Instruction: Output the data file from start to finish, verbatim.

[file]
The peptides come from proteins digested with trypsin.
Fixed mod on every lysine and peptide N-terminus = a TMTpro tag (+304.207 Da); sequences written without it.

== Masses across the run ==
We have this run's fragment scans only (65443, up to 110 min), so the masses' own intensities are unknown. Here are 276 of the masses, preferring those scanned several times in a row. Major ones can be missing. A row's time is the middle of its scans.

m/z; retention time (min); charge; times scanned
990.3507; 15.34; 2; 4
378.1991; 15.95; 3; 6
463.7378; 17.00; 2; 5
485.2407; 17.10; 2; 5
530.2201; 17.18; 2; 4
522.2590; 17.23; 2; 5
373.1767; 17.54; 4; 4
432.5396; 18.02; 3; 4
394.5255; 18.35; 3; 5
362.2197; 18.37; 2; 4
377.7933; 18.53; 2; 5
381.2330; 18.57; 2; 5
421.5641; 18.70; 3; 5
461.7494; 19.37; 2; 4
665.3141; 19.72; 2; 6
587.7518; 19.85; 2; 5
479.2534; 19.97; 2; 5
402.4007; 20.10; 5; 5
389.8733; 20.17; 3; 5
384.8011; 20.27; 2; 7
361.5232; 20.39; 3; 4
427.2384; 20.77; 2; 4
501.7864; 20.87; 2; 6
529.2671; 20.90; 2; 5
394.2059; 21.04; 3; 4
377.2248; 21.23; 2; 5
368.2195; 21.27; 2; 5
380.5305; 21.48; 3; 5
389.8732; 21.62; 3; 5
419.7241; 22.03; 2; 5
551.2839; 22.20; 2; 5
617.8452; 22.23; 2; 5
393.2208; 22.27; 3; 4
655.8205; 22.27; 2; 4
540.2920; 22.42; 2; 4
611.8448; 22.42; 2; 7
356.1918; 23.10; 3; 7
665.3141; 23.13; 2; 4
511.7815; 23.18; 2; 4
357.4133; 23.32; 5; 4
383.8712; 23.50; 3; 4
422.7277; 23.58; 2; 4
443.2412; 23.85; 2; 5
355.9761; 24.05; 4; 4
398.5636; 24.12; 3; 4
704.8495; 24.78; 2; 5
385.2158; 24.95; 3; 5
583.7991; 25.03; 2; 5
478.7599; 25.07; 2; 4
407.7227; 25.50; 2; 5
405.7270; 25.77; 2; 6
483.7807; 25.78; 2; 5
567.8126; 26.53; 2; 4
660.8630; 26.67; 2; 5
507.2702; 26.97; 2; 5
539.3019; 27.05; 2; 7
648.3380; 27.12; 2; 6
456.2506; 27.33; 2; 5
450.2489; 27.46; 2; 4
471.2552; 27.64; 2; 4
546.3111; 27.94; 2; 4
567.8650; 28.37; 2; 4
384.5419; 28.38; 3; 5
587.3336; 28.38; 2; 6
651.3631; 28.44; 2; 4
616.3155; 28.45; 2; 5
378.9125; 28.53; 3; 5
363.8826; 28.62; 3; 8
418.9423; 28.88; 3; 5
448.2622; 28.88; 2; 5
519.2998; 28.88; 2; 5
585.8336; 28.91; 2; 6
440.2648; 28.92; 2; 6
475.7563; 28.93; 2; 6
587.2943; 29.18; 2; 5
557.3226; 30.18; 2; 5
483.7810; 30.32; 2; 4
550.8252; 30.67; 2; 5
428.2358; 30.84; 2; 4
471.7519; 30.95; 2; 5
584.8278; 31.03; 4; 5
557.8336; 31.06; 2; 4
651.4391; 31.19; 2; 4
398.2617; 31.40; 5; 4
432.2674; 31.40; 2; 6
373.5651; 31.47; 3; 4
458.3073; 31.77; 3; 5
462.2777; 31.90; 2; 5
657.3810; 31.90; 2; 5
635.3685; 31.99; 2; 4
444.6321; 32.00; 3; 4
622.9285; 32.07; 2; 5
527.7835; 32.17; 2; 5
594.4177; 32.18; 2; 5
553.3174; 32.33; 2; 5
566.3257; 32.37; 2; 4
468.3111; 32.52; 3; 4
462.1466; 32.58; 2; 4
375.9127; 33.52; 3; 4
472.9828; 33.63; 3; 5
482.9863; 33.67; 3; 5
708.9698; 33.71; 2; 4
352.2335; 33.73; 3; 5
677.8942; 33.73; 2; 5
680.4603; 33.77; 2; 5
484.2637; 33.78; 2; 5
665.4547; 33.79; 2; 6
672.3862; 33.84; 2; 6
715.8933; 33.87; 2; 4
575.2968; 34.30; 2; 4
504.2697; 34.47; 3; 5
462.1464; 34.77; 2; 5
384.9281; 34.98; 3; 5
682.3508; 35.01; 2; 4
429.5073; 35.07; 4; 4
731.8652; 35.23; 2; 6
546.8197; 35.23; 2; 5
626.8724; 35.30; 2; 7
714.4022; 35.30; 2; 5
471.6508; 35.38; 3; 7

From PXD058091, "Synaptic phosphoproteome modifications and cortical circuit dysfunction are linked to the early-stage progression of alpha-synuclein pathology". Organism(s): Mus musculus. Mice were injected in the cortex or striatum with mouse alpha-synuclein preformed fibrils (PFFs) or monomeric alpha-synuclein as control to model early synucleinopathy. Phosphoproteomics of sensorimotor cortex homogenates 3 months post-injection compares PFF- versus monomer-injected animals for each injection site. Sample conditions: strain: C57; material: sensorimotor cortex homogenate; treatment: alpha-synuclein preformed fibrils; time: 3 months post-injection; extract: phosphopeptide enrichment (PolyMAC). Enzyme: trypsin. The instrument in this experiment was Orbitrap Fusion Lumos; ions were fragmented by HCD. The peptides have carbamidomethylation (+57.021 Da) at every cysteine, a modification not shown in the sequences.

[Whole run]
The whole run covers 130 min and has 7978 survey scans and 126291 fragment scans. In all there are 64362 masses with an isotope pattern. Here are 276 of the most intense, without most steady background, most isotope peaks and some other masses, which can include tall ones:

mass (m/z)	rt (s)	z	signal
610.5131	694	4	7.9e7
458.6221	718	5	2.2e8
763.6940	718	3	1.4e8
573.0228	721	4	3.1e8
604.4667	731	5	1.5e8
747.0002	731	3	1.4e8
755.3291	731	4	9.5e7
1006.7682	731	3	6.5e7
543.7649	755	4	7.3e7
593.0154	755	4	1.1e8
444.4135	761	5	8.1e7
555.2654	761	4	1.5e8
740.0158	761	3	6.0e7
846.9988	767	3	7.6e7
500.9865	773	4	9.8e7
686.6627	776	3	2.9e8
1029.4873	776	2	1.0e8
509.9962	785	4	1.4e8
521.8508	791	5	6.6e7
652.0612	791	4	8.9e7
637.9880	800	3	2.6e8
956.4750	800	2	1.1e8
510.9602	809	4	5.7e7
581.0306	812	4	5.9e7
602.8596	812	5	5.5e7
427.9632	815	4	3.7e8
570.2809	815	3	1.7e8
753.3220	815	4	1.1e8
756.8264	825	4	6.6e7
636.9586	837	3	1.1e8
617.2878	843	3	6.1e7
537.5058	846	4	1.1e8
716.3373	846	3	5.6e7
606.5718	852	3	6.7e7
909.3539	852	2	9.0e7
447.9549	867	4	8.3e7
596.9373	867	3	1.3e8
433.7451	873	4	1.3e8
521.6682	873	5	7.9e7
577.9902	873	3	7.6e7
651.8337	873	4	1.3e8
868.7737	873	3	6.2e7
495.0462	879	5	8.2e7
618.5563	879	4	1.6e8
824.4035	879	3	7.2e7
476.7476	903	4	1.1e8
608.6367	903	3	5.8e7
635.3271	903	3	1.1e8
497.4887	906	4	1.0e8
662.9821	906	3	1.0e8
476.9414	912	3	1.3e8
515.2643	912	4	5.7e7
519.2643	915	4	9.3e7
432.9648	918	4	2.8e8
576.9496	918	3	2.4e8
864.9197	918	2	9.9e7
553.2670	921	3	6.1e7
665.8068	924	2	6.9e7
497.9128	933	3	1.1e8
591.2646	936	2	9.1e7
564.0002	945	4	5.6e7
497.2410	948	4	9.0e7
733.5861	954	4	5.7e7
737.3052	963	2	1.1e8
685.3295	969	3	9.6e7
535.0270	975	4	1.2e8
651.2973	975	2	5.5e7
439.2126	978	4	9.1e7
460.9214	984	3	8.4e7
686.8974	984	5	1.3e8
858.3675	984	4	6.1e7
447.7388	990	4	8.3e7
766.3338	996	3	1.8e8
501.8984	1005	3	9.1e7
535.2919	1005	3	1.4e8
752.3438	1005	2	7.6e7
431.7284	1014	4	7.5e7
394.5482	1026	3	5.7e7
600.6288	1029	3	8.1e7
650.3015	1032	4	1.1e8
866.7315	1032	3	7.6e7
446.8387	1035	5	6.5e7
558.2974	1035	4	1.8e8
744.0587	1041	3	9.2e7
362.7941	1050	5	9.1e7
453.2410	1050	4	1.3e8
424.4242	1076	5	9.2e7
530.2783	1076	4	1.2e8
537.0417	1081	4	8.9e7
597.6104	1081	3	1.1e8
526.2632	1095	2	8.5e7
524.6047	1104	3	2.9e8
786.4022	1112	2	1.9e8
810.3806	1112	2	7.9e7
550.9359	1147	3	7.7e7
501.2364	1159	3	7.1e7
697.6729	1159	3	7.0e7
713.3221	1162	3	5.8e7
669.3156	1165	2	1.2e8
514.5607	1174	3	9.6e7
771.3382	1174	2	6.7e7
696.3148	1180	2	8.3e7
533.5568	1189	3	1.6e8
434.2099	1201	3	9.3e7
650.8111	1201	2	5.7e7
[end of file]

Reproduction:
The peptides come from proteins digested with trypsin.
Fixed mod on every lysine and peptide N-terminus = a TMTpro tag (+304.207 Da); sequences written without it.

== Masses across the run ==
We have this run's fragment scans only (65443, up to 110 min), so the masses' own intensities are unknown. Here are 276 of the masses, preferring those scanned several times in a row. Major ones can be missing. A row's time is the middle of its scans.

m/z; retention time (min); charge; times scanned
990.3507; 15.34; 2; 4
378.1991; 15.95; 3; 6
463.7378; 17.00; 2; 5
485.2407; 17.10; 2; 5
530.2201; 17.18; 2; 4
522.2590; 17.23; 2; 5
373.1767; 17.54; 4; 4
432.5396; 18.02; 3; 4
394.5255; 18.35; 3; 5
362.2197; 18.37; 2; 4
377.7933; 18.53; 2; 5
381.2330; 18.57; 2; 5
421.5641; 18.70; 3; 5
461.7494; 19.37; 2; 4
665.3141; 19.72; 2; 6
587.7518; 19.85; 2; 5
479.2534; 19.97; 2; 5
402.4007; 20.10; 5; 5
389.8733; 20.17; 3; 5
384.8011; 20.27; 2; 7
361.5232; 20.39; 3; 4
427.2384; 20.77; 2; 4
501.7864; 20.87; 2; 6
529.2671; 20.90; 2; 5
394.2059; 21.04; 3; 4
377.2248; 21.23; 2; 5
368.2195; 21.27; 2; 5
380.5305; 21.48; 3; 5
389.8732; 21.62; 3; 5
419.7241; 22.03; 2; 5
551.2839; 22.20; 2; 5
617.8452; 22.23; 2; 5
393.2208; 22.27; 3; 4
655.8205; 22.27; 2; 4
540.2920; 22.42; 2; 4
611.8448; 22.42; 2; 7
356.1918; 23.10; 3; 7
665.3141; 23.13; 2; 4
511.7815; 23.18; 2; 4
357.4133; 23.32; 5; 4
383.8712; 23.50; 3; 4
422.7277; 23.58; 2; 4
443.2412; 23.85; 2; 5
355.9761; 24.05; 4; 4
398.5636; 24.12; 3; 4
704.8495; 24.78; 2; 5
385.2158; 24.95; 3; 5
583.7991; 25.03; 2; 5
478.7599; 25.07; 2; 4
407.7227; 25.50; 2; 5
405.7270; 25.77; 2; 6
483.7807; 25.78; 2; 5
567.8126; 26.53; 2; 4
660.8630; 26.67; 2; 5
507.2702; 26.97; 2; 5
539.3019; 27.05; 2; 7
648.3380; 27.12; 2; 6
456.2506; 27.33; 2; 5
450.2489; 27.46; 2; 4
471.2552; 27.64; 2; 4
546.3111; 27.94; 2; 4
567.8650; 28.37; 2; 4
384.5419; 28.38; 3; 5
587.3336; 28.38; 2; 6
651.3631; 28.44; 2; 4
616.3155; 28.45; 2; 5
378.9125; 28.53; 3; 5
363.8826; 28.62; 3; 8
418.9423; 28.88; 3; 5
448.2622; 28.88; 2; 5
519.2998; 28.88; 2; 5
585.8336; 28.91; 2; 6
440.2648; 28.92; 2; 6
475.7563; 28.93; 2; 6
587.2943; 29.18; 2; 5
557.3226; 30.18; 2; 5
483.7810; 30.32; 2; 4
550.8252; 30.67; 2; 5
428.2358; 30.84; 2; 4
471.7519; 30.95; 2; 5
584.8278; 31.03; 4; 5
557.8336; 31.06; 2; 4
651.4391; 31.19; 2; 4
398.2617; 31.40; 5; 4
432.2674; 31.40; 2; 6
373.5651; 31.47; 3; 4
458.3073; 31.77; 3; 5
462.2777; 31.90; 2; 5
657.3810; 31.90; 2; 5
635.3685; 31.99; 2; 4
444.6321; 32.00; 3; 4
622.9285; 32.07; 2; 5
527.7835; 32.17; 2; 5
594.4177; 32.18; 2; 5
553.3174; 32.33; 2; 5
566.3257; 32.37; 2; 4
468.3111; 32.52; 3; 4
462.1466; 32.58; 2; 4
375.9127; 33.52; 3; 4
472.9828; 33.63; 3; 5
482.9863; 33.67; 3; 5
708.9698; 33.71; 2; 4
352.2335; 33.73; 3; 5
677.8942; 33.73; 2; 5
680.4603; 33.77; 2; 5
484.2637; 33.78; 2; 5
665.4547; 33.79; 2; 6
672.3862; 33.84; 2; 6
715.8933; 33.87; 2; 4
575.2968; 34.30; 2; 4
504.2697; 34.47; 3; 5
462.1464; 34.77; 2; 5
384.9281; 34.98; 3; 5
682.3508; 35.01; 2; 4
429.5073; 35.07; 4; 4
731.8652; 35.23; 2; 6
546.8197; 35.23; 2; 5
626.8724; 35.30; 2; 7
714.4022; 35.30; 2; 5
471.6508; 35.38; 3; 7

From PXD058091, "Synaptic phosphoproteome modifications and cortical circuit dysfunction are linked to the early-stage progression of alpha-synuclein pathology". Organism(s): Mus musculus. Mice were injected in the cortex or striatum with mouse alpha-synuclein preformed fibrils (PFFs) or monomeric alpha-synuclein as control to model early synucleinopathy. Phosphoproteomics of sensorimotor cortex homogenates 3 months post-injection compares PFF- versus monomer-injected animals for each injection site. Sample conditions: strain: C57; material: sensorimotor cortex homogenate; treatment: alpha-synuclein preformed fibrils; time: 3 months post-injection; extract: phosphopeptide enrichment (PolyMAC). Enzyme: trypsin. The instrument in this experiment was Orbitrap Fusion Lumos; ions were fragmented by HCD. The peptides have carbamidomethylation (+57.021 Da) at every cysteine, a modification not shown in the sequences.

[Whole run]
The whole run covers 130 min and has 7978 survey scans and 126291 fragment scans. In all there are 64362 masses with an isotope pattern. Here are 276 of the most intense, without most steady background, most isotope peaks and some other masses, which can include tall ones:

mass (m/z)	rt (s)	z	signal
610.5131	694	4	7.9e7
458.6221	718	5	2.2e8
763.6940	718	3	1.4e8
573.0228	721	4	3.1e8
604.4667	731	5	1.5e8
747.0002	731	3	1.4e8
755.3291	731	4	9.5e7
1006.7682	731	3	6.5e7
543.7649	755	4	7.3e7
593.0154	755	4	1.1e8
444.4135	761	5	8.1e7
555.2654	761	4	1.5e8
740.0158	761	3	6.0e7
846.9988	767	3	7.6e7
500.9865	773	4	9.8e7
686.6627	776	3	2.9e8
1029.4873	776	2	1.0e8
509.9962	785	4	1.4e8
521.8508	791	5	6.6e7
652.0612	791	4	8.9e7
637.9880	800	3	2.6e8
956.4750	800	2	1.1e8
510.9602	809	4	5.7e7
581.0306	812	4	5.9e7
602.8596	812	5	5.5e7
427.9632	815	4	3.7e8
570.2809	815	3	1.7e8
753.3220	815	4	1.1e8
756.8264	825	4	6.6e7
636.9586	837	3	1.1e8
617.2878	843	3	6.1e7
537.5058	846	4	1.1e8
716.3373	846	3	5.6e7
606.5718	852	3	6.7e7
909.3539	852	2	9.0e7
447.9549	867	4	8.3e7
596.9373	867	3	1.3e8
433.7451	873	4	1.3e8
521.6682	873	5	7.9e7
577.9902	873	3	7.6e7
651.8337	873	4	1.3e8
868.7737	873	3	6.2e7
495.0462	879	5	8.2e7
618.5563	879	4	1.6e8
824.4035	879	3	7.2e7
476.7476	903	4	1.1e8
608.6367	903	3	5.8e7
635.3271	903	3	1.1e8
497.4887	906	4	1.0e8
662.9821	906	3	1.0e8
476.9414	912	3	1.3e8
515.2643	912	4	5.7e7
519.2643	915	4	9.3e7
432.9648	918	4	2.8e8
576.9496	918	3	2.4e8
864.9197	918	2	9.9e7
553.2670	921	3	6.1e7
665.8068	924	2	6.9e7
497.9128	933	3	1.1e8
591.2646	936	2	9.1e7
564.0002	945	4	5.6e7
497.2410	948	4	9.0e7
733.5861	954	4	5.7e7
737.3052	963	2	1.1e8
685.3295	969	3	9.6e7
535.0270	975	4	1.2e8
651.2973	975	2	5.5e7
439.2126	978	4	9.1e7
460.9214	984	3	8.4e7
686.8974	984	5	1.3e8
858.3675	984	4	6.1e7
447.7388	990	4	8.3e7
766.3338	996	3	1.8e8
501.8984	1005	3	9.1e7
535.2919	1005	3	1.4e8
752.3438	1005	2	7.6e7
431.7284	1014	4	7.5e7
394.5482	1026	3	5.7e7
600.6288	1029	3	8.1e7
650.3015	1032	4	1.1e8
866.7315	1032	3	7.6e7
446.8387	1035	5	6.5e7
558.2974	1035	4	1.8e8
744.0587	1041	3	9.2e7
362.7941	1050	5	9.1e7
453.2410	1050	4	1.3e8
424.4242	1076	5	9.2e7
530.2783	1076	4	1.2e8
537.0417	1081	4	8.9e7
597.6104	1081	3	1.1e8
526.2632	1095	2	8.5e7
524.6047	1104	3	2.9e8
786.4022	1112	2	1.9e8
810.3806	1112	2	7.9e7
550.9359	1147	3	7.7e7
501.2364	1159	3	7.1e7
697.6729	1159	3	7.0e7
713.3221	1162	3	5.8e7
669.3156	1165	2	1.2e8
514.5607	1174	3	9.6e7
771.3382	1174	2	6.7e7
696.3148	1180	2	8.3e7
533.5568	1189	3	1.6e8
434.2099	1201	3	9.3e7
650.8111	1201	2	5.7e7